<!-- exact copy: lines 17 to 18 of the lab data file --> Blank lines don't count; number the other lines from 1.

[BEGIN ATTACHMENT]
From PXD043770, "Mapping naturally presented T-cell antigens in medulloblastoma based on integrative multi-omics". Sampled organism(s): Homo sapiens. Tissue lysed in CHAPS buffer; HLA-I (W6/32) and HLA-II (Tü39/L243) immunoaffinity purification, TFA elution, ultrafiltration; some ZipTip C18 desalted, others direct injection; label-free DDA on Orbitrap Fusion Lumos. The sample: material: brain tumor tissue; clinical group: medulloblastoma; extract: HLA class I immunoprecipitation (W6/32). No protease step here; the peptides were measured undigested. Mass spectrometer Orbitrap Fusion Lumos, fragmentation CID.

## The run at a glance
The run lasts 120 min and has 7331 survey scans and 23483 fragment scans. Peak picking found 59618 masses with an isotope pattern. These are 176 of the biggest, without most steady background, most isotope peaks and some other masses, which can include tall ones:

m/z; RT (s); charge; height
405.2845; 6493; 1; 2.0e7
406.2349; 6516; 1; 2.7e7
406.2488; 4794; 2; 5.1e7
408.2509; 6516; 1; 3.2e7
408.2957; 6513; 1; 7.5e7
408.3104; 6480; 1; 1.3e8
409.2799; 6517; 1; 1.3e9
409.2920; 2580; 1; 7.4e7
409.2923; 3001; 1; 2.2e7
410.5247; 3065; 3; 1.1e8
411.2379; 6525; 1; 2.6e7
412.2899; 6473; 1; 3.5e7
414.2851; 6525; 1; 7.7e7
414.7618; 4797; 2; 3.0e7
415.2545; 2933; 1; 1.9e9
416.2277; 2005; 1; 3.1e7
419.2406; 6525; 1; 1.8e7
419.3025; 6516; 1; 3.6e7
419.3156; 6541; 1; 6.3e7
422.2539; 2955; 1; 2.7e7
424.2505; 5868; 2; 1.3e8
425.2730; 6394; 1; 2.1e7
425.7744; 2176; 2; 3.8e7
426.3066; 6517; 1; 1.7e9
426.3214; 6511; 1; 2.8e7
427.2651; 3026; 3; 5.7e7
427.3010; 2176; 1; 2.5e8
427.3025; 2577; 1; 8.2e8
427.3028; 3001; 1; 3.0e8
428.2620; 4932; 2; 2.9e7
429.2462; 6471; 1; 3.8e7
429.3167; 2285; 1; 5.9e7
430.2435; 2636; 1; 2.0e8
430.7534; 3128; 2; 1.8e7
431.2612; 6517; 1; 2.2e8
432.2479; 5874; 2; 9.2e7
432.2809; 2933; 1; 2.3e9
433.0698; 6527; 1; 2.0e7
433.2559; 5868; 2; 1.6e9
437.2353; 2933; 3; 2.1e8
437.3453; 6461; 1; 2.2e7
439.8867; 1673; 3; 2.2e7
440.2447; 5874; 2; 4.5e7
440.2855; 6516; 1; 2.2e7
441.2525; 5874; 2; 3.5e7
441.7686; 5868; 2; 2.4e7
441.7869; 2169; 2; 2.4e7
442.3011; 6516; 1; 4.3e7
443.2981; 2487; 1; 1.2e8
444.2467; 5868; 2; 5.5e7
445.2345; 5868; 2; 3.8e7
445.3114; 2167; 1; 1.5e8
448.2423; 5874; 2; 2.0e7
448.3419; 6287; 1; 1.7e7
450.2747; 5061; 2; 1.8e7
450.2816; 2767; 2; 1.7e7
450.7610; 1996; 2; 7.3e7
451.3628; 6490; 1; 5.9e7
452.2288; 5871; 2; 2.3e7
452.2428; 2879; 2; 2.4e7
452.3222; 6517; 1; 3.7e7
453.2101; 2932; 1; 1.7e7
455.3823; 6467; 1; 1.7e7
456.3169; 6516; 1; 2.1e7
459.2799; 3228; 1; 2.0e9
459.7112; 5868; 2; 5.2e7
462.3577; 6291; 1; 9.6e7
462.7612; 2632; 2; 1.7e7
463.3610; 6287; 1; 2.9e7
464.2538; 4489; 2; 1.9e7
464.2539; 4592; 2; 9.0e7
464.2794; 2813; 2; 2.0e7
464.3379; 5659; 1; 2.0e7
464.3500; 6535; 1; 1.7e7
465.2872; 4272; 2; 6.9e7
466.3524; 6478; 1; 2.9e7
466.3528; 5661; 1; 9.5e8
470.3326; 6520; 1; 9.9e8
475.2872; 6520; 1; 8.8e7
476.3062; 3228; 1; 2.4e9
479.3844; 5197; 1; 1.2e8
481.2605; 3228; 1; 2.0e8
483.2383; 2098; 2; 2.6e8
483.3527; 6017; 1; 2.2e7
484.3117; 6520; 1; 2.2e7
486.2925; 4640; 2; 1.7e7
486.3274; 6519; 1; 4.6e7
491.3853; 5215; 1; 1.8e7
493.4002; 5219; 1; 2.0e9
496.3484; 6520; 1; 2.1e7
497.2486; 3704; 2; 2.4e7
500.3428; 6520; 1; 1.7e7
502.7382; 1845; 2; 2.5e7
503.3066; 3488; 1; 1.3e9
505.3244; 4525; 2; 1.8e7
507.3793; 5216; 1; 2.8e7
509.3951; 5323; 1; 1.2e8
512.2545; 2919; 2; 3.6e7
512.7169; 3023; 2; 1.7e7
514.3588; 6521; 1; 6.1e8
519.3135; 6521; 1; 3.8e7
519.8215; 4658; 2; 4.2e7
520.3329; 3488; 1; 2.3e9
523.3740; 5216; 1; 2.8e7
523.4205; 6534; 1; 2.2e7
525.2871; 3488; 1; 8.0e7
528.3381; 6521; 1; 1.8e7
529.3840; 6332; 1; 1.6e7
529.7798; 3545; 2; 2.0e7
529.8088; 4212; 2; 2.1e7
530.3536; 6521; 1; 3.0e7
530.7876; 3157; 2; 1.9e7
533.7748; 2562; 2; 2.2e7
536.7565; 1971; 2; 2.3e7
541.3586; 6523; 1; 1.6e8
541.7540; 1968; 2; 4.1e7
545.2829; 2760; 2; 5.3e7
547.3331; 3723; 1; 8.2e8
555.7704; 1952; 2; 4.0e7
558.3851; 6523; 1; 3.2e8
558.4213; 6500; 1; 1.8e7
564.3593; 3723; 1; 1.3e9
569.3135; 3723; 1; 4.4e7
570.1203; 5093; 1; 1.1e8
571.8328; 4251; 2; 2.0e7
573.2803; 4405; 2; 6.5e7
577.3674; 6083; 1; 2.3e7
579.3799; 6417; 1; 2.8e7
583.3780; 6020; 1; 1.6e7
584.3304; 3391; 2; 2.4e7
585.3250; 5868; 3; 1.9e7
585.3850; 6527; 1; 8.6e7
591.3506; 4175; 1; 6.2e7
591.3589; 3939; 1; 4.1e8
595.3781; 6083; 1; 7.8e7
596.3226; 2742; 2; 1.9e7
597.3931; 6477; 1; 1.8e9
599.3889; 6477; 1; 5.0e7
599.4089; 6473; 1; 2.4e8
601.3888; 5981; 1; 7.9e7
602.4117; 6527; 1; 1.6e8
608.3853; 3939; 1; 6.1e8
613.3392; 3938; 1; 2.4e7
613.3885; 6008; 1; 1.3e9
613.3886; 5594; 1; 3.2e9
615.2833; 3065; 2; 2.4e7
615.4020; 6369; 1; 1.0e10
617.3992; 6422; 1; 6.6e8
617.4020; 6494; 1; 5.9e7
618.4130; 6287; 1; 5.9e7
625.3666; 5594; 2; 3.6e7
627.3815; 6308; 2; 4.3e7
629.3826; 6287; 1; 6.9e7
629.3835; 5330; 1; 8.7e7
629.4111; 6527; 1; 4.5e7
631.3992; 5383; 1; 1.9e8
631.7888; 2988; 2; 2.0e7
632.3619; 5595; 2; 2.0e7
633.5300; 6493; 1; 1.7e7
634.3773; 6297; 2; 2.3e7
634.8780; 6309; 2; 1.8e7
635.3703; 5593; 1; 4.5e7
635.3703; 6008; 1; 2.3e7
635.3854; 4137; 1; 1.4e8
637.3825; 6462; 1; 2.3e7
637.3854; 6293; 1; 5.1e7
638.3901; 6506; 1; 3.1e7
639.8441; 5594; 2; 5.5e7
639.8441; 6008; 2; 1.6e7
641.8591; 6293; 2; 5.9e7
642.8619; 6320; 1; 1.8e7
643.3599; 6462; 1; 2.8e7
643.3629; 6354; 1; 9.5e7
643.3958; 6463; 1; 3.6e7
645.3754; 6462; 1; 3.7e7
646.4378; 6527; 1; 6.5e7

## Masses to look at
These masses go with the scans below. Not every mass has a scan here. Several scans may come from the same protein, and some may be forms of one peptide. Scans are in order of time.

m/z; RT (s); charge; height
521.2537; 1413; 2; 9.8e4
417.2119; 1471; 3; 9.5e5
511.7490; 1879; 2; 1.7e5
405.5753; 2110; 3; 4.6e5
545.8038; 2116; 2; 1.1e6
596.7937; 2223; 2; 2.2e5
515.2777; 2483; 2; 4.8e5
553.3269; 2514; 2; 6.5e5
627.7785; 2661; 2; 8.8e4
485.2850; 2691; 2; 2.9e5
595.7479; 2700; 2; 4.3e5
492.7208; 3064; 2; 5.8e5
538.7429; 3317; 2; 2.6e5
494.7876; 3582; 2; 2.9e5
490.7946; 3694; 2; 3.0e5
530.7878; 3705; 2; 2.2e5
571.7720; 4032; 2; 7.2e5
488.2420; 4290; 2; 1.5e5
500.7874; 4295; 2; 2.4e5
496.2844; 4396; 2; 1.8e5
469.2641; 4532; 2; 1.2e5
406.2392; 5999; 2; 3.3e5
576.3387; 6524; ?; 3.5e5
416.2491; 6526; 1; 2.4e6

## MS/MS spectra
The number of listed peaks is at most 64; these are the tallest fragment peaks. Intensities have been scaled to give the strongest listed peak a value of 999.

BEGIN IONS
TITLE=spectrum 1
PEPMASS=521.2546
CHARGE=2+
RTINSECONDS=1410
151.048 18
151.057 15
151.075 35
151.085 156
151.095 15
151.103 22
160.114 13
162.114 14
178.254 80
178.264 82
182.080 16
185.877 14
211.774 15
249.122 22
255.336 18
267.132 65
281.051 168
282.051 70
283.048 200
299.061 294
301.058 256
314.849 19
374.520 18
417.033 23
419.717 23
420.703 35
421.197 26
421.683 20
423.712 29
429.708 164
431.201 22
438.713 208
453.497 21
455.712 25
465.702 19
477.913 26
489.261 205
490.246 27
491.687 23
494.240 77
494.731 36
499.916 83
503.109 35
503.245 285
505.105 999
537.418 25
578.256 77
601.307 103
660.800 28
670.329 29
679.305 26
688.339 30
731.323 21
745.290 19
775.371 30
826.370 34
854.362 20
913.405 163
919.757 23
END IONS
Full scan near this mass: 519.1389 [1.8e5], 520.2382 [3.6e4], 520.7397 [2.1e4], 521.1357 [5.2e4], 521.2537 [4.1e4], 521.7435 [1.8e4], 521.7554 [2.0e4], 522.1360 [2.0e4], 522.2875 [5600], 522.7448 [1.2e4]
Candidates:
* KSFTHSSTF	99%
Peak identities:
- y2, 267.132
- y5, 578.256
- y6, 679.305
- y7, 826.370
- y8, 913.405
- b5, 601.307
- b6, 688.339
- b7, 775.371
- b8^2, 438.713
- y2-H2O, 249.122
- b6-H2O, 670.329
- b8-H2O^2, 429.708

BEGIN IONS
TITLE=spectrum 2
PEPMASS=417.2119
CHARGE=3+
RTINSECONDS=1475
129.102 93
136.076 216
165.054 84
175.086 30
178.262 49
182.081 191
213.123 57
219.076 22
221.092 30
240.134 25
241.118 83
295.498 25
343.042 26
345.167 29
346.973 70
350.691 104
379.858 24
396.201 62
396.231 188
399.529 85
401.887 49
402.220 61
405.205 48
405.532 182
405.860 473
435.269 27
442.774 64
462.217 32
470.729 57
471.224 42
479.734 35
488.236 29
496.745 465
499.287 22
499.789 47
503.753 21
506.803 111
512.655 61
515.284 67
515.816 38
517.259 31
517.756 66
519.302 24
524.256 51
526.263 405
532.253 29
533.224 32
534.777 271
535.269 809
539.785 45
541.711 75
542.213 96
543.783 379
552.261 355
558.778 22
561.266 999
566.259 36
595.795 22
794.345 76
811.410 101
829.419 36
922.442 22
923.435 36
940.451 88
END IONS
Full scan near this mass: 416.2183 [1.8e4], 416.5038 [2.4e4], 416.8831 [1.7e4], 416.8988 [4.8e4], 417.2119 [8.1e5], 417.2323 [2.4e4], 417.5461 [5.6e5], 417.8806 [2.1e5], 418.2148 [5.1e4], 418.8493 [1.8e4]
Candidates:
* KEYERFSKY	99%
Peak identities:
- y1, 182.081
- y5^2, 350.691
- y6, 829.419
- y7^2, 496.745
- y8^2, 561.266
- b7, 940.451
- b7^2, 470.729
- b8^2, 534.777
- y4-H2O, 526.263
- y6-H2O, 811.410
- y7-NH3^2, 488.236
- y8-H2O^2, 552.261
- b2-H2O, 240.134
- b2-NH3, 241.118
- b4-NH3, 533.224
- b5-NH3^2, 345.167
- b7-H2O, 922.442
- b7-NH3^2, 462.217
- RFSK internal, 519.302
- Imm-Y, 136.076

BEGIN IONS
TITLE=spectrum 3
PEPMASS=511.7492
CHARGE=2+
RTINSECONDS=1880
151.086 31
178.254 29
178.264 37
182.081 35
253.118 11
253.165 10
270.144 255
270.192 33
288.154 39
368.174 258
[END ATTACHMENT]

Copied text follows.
414.2851; 6525; 1; 7.7e7
414.7618; 4797; 2; 3.0e7